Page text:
Yesterday, it was announced by the US Commerce Department that ZTE had violated terms of its settlement with the government and was being subjected to a seven-year ban of the export of any American goods or technologies for use in its products. Today, according to Reuters, a source familiar with discussions between Google's parent company Alphabet and ZTE says the two are still very much undecided on whether the Chinese smartphone maker will be able to continue using the Android operating system.

Android is an open source piece of software, so it's hard to imagine that any entity - government or otherwise - could realistically prevent ZTE from using it. After all, ZTE could take all the source code and build its own fork, just as Amazon does with Fire OS. More likely, Reuters' source is referring to Google's suite of closed-source Android applications and services (including the Play Store) that it licenses to companies as the Google Mobile Services package. Android without GMS, as it's known at Google internally, is effectively useless in a competitive marketplace (at least outside China).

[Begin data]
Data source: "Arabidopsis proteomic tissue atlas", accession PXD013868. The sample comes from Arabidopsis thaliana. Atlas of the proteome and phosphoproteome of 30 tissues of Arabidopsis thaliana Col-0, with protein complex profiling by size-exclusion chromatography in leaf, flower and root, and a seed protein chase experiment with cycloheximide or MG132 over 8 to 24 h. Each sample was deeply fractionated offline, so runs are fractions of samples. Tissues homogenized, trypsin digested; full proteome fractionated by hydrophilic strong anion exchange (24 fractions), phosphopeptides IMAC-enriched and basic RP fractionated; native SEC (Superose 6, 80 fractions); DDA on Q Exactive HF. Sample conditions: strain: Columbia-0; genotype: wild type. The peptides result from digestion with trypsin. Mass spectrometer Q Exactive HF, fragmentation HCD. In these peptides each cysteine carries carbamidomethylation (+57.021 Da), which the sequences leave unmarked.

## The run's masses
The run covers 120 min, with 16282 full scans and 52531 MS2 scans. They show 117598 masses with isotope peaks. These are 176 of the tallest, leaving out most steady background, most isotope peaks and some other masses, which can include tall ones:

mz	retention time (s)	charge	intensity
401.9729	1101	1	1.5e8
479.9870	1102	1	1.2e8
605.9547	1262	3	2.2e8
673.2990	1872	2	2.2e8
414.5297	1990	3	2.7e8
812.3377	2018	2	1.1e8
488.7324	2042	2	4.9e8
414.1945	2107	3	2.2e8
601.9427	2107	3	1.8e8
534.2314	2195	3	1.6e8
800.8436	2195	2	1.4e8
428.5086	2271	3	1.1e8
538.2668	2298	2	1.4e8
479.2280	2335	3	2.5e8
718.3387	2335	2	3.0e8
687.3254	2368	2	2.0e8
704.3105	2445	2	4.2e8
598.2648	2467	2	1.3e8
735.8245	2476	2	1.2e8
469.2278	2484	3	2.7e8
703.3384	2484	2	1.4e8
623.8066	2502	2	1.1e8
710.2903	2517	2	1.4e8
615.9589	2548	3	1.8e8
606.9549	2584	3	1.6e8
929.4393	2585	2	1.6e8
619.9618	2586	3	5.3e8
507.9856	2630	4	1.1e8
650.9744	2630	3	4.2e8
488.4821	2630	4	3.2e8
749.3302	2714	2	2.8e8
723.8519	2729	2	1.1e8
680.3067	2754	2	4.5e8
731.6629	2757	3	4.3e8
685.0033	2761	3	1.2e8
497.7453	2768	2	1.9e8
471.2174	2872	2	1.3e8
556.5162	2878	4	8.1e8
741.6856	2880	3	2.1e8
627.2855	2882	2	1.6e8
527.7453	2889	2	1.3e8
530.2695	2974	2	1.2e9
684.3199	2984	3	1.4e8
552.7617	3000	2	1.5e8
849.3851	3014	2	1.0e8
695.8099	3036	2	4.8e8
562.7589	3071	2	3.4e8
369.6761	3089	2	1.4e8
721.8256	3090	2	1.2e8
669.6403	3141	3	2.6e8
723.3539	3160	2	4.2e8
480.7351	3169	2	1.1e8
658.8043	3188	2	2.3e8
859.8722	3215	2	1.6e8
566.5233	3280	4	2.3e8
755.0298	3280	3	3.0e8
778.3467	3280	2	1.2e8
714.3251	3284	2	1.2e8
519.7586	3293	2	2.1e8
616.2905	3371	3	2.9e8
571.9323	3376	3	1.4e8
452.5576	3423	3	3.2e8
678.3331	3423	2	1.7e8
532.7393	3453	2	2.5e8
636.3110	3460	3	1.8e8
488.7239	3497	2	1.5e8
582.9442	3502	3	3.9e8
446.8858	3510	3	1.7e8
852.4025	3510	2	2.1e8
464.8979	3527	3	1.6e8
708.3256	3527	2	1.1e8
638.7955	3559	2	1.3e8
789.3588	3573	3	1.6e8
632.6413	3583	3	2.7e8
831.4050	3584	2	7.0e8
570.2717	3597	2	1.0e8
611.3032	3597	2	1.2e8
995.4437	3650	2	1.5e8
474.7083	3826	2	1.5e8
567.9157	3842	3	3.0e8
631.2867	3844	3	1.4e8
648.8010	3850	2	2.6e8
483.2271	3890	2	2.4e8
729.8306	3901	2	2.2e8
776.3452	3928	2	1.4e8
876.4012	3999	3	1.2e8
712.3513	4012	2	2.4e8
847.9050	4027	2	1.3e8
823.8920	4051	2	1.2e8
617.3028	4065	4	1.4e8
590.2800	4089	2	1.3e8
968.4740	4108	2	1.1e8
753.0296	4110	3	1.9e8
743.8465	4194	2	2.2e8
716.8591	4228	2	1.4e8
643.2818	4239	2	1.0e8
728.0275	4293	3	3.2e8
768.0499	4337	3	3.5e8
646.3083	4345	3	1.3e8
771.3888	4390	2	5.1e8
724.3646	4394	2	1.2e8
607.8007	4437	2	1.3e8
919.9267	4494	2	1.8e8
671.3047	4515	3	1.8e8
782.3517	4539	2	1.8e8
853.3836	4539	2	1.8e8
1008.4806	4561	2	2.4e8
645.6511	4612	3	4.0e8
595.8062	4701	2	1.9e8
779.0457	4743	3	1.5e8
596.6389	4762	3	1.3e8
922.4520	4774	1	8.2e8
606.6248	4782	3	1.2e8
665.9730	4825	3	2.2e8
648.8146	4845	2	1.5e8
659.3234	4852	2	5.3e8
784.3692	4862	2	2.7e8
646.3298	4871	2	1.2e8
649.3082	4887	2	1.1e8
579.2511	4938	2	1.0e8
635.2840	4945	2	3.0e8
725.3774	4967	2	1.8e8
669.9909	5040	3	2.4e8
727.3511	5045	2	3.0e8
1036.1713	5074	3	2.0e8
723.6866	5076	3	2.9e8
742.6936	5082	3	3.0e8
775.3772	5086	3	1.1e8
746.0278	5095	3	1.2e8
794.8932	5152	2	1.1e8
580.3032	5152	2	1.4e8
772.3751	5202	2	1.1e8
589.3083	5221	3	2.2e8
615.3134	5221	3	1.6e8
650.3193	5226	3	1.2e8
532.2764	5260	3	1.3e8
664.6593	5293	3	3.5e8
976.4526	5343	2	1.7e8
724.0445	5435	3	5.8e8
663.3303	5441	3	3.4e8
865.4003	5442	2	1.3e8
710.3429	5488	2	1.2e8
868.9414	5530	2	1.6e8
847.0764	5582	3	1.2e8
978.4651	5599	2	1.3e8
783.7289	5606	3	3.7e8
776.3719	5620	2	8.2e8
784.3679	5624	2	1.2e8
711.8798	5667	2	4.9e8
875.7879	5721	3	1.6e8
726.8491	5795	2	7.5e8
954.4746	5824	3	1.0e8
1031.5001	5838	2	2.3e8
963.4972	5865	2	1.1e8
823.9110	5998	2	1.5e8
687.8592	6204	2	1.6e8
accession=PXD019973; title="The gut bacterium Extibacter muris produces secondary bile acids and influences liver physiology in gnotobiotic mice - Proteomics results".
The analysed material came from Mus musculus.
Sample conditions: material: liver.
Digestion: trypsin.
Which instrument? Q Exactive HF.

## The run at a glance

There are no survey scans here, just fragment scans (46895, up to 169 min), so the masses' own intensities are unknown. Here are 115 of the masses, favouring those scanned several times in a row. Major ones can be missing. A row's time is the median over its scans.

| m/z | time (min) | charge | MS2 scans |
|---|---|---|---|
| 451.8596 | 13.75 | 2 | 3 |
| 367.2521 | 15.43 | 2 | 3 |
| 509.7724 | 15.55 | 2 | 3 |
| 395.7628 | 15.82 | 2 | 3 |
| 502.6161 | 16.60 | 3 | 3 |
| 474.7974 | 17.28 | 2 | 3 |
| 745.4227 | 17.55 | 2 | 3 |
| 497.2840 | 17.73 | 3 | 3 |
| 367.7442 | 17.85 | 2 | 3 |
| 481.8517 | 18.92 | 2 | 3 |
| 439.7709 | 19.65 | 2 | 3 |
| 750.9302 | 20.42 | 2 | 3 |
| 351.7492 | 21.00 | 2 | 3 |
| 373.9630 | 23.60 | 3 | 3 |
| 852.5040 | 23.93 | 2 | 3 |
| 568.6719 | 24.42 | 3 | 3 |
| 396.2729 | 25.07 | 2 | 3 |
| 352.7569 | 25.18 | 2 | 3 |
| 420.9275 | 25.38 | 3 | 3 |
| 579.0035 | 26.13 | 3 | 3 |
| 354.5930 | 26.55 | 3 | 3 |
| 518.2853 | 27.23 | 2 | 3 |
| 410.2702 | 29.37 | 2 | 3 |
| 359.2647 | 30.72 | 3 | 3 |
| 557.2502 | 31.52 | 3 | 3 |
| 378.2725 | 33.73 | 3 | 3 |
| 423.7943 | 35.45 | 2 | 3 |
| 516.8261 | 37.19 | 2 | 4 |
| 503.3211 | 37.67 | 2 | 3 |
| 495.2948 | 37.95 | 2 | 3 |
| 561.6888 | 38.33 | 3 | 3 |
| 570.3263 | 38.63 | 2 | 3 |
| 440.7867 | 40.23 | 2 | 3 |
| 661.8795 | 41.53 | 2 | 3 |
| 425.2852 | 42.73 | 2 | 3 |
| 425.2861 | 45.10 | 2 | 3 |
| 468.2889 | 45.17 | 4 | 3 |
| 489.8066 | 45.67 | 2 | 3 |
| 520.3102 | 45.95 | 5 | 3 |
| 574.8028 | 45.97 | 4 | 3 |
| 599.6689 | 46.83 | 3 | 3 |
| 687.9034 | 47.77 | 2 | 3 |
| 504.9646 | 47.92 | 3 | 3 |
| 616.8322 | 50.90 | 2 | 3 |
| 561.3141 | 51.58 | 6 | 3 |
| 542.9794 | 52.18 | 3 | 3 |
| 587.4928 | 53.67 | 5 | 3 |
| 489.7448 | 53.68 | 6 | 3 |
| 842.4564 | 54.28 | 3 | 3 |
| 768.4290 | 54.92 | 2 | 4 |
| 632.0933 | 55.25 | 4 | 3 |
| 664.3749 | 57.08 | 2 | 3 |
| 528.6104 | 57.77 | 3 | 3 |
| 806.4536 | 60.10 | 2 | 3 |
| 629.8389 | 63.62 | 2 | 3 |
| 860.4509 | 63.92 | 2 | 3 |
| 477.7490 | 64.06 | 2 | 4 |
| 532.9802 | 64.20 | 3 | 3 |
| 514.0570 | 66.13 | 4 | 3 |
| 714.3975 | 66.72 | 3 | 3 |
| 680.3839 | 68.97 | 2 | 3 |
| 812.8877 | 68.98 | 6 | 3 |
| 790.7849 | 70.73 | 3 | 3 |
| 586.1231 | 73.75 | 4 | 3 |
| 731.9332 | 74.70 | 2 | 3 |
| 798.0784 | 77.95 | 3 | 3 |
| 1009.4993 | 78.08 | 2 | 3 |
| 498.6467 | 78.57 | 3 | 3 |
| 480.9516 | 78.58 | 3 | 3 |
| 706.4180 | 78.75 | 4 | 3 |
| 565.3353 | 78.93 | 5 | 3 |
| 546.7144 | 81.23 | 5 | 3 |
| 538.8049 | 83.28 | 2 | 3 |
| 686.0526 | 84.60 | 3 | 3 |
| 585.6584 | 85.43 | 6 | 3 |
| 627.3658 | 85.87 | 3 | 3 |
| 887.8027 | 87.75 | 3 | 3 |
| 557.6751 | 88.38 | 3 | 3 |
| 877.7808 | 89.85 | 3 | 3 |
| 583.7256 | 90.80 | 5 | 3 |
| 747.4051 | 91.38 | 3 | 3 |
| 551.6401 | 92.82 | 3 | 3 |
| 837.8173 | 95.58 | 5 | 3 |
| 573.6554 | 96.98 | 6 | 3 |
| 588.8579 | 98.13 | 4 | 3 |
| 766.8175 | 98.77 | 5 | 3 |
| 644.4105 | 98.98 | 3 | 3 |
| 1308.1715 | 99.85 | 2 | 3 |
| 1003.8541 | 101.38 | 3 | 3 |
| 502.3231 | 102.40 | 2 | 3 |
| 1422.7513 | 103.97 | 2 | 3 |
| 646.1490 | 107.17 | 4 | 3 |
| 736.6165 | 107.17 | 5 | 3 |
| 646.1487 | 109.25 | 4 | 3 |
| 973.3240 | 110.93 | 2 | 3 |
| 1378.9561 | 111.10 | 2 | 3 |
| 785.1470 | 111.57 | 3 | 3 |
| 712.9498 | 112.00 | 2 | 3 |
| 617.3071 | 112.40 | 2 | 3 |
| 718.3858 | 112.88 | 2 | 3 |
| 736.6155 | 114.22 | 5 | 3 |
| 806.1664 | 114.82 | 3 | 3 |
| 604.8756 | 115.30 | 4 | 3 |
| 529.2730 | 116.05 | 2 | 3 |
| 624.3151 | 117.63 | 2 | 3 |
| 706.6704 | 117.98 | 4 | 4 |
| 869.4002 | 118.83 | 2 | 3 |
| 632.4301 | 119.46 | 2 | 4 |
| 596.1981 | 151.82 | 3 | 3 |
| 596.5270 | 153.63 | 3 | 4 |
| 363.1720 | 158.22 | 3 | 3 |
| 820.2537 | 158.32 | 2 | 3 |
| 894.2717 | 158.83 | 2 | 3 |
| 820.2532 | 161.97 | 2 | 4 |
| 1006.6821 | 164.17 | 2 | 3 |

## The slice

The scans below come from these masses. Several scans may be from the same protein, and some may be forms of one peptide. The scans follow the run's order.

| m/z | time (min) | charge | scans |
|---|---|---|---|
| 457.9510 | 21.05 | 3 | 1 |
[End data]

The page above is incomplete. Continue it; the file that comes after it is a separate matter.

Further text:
According to Reuters' story, ZTE and Alphabet have yet to determine whether the Commerce Department's order would preclude ZTE from using Android (again, they likely mean Android with GMS) on its smartphones. There's already broad consensus that the order will stop ZTE from using Qualcomm's chipsets, effectively a death blow in the high-end smartphone business (and the US smartphone business, generally). But if ZTE lost its ability to utilize Android with Google's services, that would be truly crippling.

If Alphabet does end up deciding to pull ZTE's GMS license (known as the Mobile Application Distribution Agreement, or MADA), that's decidedly worse news than not being able to buy Qualcomm chips. It could mean the end of ZTE's smartphone business outside of China entirely.